Driving can be a nerve-wracking experience sometimes. Consider the following scenario:
As you're tooling down the Georgia highway, you glance into your rear view mirror and see a large truck barreling down on your bumper. Will he be able to brake in time? Is he even paying attention?
According to statistics from the Insurance Institute for Highway Safety, nearly 10 percent of highway fatalities happen in collisions that involve big rigs, and those most likely to die are the occupants of passenger vehicles.
While tragic, this certainly is logical, as a fully-loaded semi can weigh up to 30 times the weight of a smaller car or light truck. Big rigs also ride higher and have more ground clearance than smaller vehicles. This creates an underride danger which is often lethal to drivers and passengers when cars slide under the bumpers of truck trailers.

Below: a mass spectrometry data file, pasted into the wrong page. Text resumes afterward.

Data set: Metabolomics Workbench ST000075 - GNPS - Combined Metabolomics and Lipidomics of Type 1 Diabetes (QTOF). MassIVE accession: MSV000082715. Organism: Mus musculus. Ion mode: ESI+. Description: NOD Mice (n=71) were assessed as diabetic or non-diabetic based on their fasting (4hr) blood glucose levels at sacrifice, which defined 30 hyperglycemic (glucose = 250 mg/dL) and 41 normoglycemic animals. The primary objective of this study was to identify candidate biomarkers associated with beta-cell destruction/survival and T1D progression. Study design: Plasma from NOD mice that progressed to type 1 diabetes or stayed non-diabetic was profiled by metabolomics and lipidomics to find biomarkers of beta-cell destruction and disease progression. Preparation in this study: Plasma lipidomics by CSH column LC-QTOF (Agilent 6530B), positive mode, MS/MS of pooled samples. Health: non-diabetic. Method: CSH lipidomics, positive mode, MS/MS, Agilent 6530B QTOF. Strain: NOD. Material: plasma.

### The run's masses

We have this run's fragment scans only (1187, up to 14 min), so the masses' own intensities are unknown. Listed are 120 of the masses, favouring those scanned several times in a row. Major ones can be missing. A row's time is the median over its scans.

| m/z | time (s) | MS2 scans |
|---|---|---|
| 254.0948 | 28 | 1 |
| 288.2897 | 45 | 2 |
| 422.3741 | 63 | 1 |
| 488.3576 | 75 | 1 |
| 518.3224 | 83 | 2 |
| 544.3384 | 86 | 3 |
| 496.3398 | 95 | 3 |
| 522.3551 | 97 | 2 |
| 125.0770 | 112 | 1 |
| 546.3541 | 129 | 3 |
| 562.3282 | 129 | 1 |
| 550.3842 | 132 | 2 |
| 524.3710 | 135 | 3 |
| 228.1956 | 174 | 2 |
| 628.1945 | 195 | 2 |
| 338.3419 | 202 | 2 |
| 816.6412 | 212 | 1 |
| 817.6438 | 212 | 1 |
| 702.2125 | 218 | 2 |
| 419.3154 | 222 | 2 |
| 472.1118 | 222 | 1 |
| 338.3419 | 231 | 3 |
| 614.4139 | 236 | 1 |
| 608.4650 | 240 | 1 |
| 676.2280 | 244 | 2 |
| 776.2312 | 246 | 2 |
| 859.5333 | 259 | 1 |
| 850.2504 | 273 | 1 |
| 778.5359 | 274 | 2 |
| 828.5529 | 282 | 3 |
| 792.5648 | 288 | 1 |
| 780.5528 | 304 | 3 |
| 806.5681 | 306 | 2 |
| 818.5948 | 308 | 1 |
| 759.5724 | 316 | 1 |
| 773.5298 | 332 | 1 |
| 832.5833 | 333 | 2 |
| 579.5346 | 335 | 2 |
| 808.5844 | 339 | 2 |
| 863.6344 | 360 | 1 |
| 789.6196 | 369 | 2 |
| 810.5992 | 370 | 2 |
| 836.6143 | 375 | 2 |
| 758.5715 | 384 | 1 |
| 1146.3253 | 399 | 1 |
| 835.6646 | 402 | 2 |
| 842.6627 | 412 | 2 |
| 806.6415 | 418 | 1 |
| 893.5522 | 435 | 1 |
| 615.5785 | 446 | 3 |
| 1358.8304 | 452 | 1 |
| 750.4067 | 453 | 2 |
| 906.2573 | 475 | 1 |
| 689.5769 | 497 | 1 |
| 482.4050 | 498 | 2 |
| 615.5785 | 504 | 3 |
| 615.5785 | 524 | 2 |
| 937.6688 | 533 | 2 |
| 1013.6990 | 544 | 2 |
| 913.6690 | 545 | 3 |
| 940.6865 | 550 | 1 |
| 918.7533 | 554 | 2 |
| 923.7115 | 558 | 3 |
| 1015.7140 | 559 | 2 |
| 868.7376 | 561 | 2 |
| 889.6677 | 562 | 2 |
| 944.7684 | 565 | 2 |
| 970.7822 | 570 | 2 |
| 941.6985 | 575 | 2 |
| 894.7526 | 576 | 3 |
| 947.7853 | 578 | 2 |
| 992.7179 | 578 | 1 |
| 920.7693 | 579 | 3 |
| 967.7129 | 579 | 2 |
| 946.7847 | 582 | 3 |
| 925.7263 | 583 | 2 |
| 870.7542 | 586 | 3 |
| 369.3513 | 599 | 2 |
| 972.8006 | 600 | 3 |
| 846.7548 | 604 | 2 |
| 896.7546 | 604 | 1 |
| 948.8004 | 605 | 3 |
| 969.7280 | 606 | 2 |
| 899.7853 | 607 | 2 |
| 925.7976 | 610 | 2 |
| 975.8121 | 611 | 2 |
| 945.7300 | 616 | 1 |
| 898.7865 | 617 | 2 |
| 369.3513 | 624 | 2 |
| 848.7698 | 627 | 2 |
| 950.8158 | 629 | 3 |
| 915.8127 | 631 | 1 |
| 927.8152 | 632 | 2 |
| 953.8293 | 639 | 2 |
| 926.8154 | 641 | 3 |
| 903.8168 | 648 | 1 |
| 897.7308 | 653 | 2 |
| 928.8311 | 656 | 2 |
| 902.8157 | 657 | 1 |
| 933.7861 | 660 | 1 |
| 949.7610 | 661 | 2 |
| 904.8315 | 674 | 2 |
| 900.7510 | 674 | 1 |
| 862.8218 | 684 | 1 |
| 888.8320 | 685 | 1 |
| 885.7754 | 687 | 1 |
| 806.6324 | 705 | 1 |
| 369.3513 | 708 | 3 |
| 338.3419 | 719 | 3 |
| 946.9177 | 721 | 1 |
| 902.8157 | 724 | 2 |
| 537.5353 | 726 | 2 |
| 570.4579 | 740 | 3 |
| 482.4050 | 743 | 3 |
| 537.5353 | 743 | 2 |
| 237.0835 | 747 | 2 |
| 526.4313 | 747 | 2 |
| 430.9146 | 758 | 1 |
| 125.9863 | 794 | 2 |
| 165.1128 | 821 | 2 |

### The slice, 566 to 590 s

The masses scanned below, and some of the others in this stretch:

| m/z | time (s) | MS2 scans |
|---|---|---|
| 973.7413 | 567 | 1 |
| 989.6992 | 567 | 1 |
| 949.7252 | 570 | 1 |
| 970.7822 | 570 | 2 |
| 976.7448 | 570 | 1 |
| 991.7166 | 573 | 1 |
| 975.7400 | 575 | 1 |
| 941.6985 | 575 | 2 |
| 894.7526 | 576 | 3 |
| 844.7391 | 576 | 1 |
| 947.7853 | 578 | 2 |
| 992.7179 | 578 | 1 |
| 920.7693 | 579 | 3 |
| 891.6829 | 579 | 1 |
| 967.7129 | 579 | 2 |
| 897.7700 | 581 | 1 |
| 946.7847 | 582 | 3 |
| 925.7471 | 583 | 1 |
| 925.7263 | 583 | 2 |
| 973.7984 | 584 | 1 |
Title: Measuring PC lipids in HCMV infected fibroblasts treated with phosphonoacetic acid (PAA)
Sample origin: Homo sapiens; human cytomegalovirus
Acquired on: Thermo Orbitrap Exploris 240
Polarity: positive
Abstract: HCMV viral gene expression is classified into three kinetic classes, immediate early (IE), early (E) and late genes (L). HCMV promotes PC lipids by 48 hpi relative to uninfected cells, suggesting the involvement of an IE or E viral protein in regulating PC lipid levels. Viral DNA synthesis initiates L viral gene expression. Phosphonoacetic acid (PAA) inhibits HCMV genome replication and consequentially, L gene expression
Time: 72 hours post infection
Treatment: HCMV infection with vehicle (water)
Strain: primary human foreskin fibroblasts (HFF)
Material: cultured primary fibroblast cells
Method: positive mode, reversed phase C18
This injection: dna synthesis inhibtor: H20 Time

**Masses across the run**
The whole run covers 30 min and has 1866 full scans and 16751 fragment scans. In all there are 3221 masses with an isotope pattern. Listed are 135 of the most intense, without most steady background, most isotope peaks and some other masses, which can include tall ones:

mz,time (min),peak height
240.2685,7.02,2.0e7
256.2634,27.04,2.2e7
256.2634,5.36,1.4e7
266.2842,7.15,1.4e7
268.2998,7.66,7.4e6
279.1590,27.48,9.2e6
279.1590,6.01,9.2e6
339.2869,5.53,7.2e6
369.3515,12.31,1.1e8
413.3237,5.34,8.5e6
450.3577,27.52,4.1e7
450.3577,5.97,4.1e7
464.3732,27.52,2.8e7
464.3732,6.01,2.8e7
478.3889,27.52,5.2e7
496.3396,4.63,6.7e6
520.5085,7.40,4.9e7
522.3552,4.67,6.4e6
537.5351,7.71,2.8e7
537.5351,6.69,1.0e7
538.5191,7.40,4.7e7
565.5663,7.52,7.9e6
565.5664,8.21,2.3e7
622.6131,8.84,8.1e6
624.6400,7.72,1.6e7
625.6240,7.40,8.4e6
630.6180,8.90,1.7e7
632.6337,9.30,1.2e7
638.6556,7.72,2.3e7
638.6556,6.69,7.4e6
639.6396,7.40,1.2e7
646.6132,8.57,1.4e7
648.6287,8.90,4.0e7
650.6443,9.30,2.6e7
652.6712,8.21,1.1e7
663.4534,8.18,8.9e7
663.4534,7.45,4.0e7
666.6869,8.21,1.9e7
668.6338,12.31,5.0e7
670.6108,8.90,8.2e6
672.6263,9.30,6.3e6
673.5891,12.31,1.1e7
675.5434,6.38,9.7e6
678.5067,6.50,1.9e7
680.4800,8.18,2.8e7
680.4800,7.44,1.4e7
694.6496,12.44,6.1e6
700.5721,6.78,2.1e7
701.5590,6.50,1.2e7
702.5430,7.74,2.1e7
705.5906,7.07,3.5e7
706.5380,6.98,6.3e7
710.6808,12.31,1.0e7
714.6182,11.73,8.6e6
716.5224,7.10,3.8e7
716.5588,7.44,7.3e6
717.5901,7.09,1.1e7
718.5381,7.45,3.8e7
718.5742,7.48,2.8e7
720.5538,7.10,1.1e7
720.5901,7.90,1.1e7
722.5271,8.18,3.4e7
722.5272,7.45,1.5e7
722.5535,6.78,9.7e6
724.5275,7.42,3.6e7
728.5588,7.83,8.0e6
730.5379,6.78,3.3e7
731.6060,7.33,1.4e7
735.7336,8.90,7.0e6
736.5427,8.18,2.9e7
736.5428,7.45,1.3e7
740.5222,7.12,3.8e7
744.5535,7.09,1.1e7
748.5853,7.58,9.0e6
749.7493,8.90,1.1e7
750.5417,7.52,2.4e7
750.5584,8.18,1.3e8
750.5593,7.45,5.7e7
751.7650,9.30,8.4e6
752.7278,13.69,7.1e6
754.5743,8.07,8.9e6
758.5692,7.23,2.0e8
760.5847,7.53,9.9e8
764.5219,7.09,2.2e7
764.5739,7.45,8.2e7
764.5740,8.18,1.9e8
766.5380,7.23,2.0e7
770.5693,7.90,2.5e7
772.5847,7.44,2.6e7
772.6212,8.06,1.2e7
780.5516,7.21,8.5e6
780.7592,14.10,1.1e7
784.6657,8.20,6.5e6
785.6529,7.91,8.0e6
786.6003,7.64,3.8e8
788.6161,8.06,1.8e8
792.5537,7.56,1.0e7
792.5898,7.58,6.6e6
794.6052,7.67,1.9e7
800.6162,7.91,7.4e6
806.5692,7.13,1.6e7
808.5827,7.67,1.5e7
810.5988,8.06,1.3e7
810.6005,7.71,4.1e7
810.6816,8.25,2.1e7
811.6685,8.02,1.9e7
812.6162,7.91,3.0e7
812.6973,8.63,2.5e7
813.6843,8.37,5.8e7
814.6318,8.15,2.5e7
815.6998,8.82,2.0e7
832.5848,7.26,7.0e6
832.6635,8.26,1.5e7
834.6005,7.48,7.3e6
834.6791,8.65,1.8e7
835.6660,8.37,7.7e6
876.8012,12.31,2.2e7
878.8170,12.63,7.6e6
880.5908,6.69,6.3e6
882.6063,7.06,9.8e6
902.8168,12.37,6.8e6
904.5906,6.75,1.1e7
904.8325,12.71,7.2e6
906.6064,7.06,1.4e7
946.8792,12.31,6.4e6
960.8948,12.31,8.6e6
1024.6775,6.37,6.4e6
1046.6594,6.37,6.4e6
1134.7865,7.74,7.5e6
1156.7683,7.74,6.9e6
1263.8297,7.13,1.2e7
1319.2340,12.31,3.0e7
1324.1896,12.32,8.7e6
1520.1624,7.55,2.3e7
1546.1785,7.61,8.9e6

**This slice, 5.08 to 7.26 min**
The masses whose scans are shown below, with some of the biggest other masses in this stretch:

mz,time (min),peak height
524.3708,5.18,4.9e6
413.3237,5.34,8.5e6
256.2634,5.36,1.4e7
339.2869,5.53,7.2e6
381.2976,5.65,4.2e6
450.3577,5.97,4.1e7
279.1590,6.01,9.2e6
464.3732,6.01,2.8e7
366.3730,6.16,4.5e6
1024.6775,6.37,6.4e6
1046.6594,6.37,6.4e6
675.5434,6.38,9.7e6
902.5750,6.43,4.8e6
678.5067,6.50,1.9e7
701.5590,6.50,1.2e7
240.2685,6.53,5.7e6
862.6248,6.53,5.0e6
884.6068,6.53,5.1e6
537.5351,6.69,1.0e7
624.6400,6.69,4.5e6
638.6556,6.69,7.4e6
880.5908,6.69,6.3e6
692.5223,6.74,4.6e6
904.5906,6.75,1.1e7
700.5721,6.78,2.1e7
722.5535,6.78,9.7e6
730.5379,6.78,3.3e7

Sometimes, danger comes in the form of braking capabilities. Large trucks cannot stop on a dime, requiring much longer stopping distances. Add a little sleet, snow and ice to the mix, and you have a deadly cocktail of an accident waiting to happen on the highways. Trucking companies also must be meticulous about maintaining the brakes on their fleet in order to reduce the likelihood of accidents.
A final danger affecting highway safety is truck driver fatigue. The federal hours-of-service regulations state that drivers of big rigs can drive for up to 11 hours without a break. But many drivers are urged by their companies to drive longer hours to meet tight deadlines. Sleepy drivers are a definite safety hazard to all on the road with them.
If you suffer injuries from a collision involving a large truck, you should know that you have options to pursue compensation from the at-fault party or parties.
Source: Insurance Institute for Highway Safety, "Large Trucks," accessed Jan. 28, 2016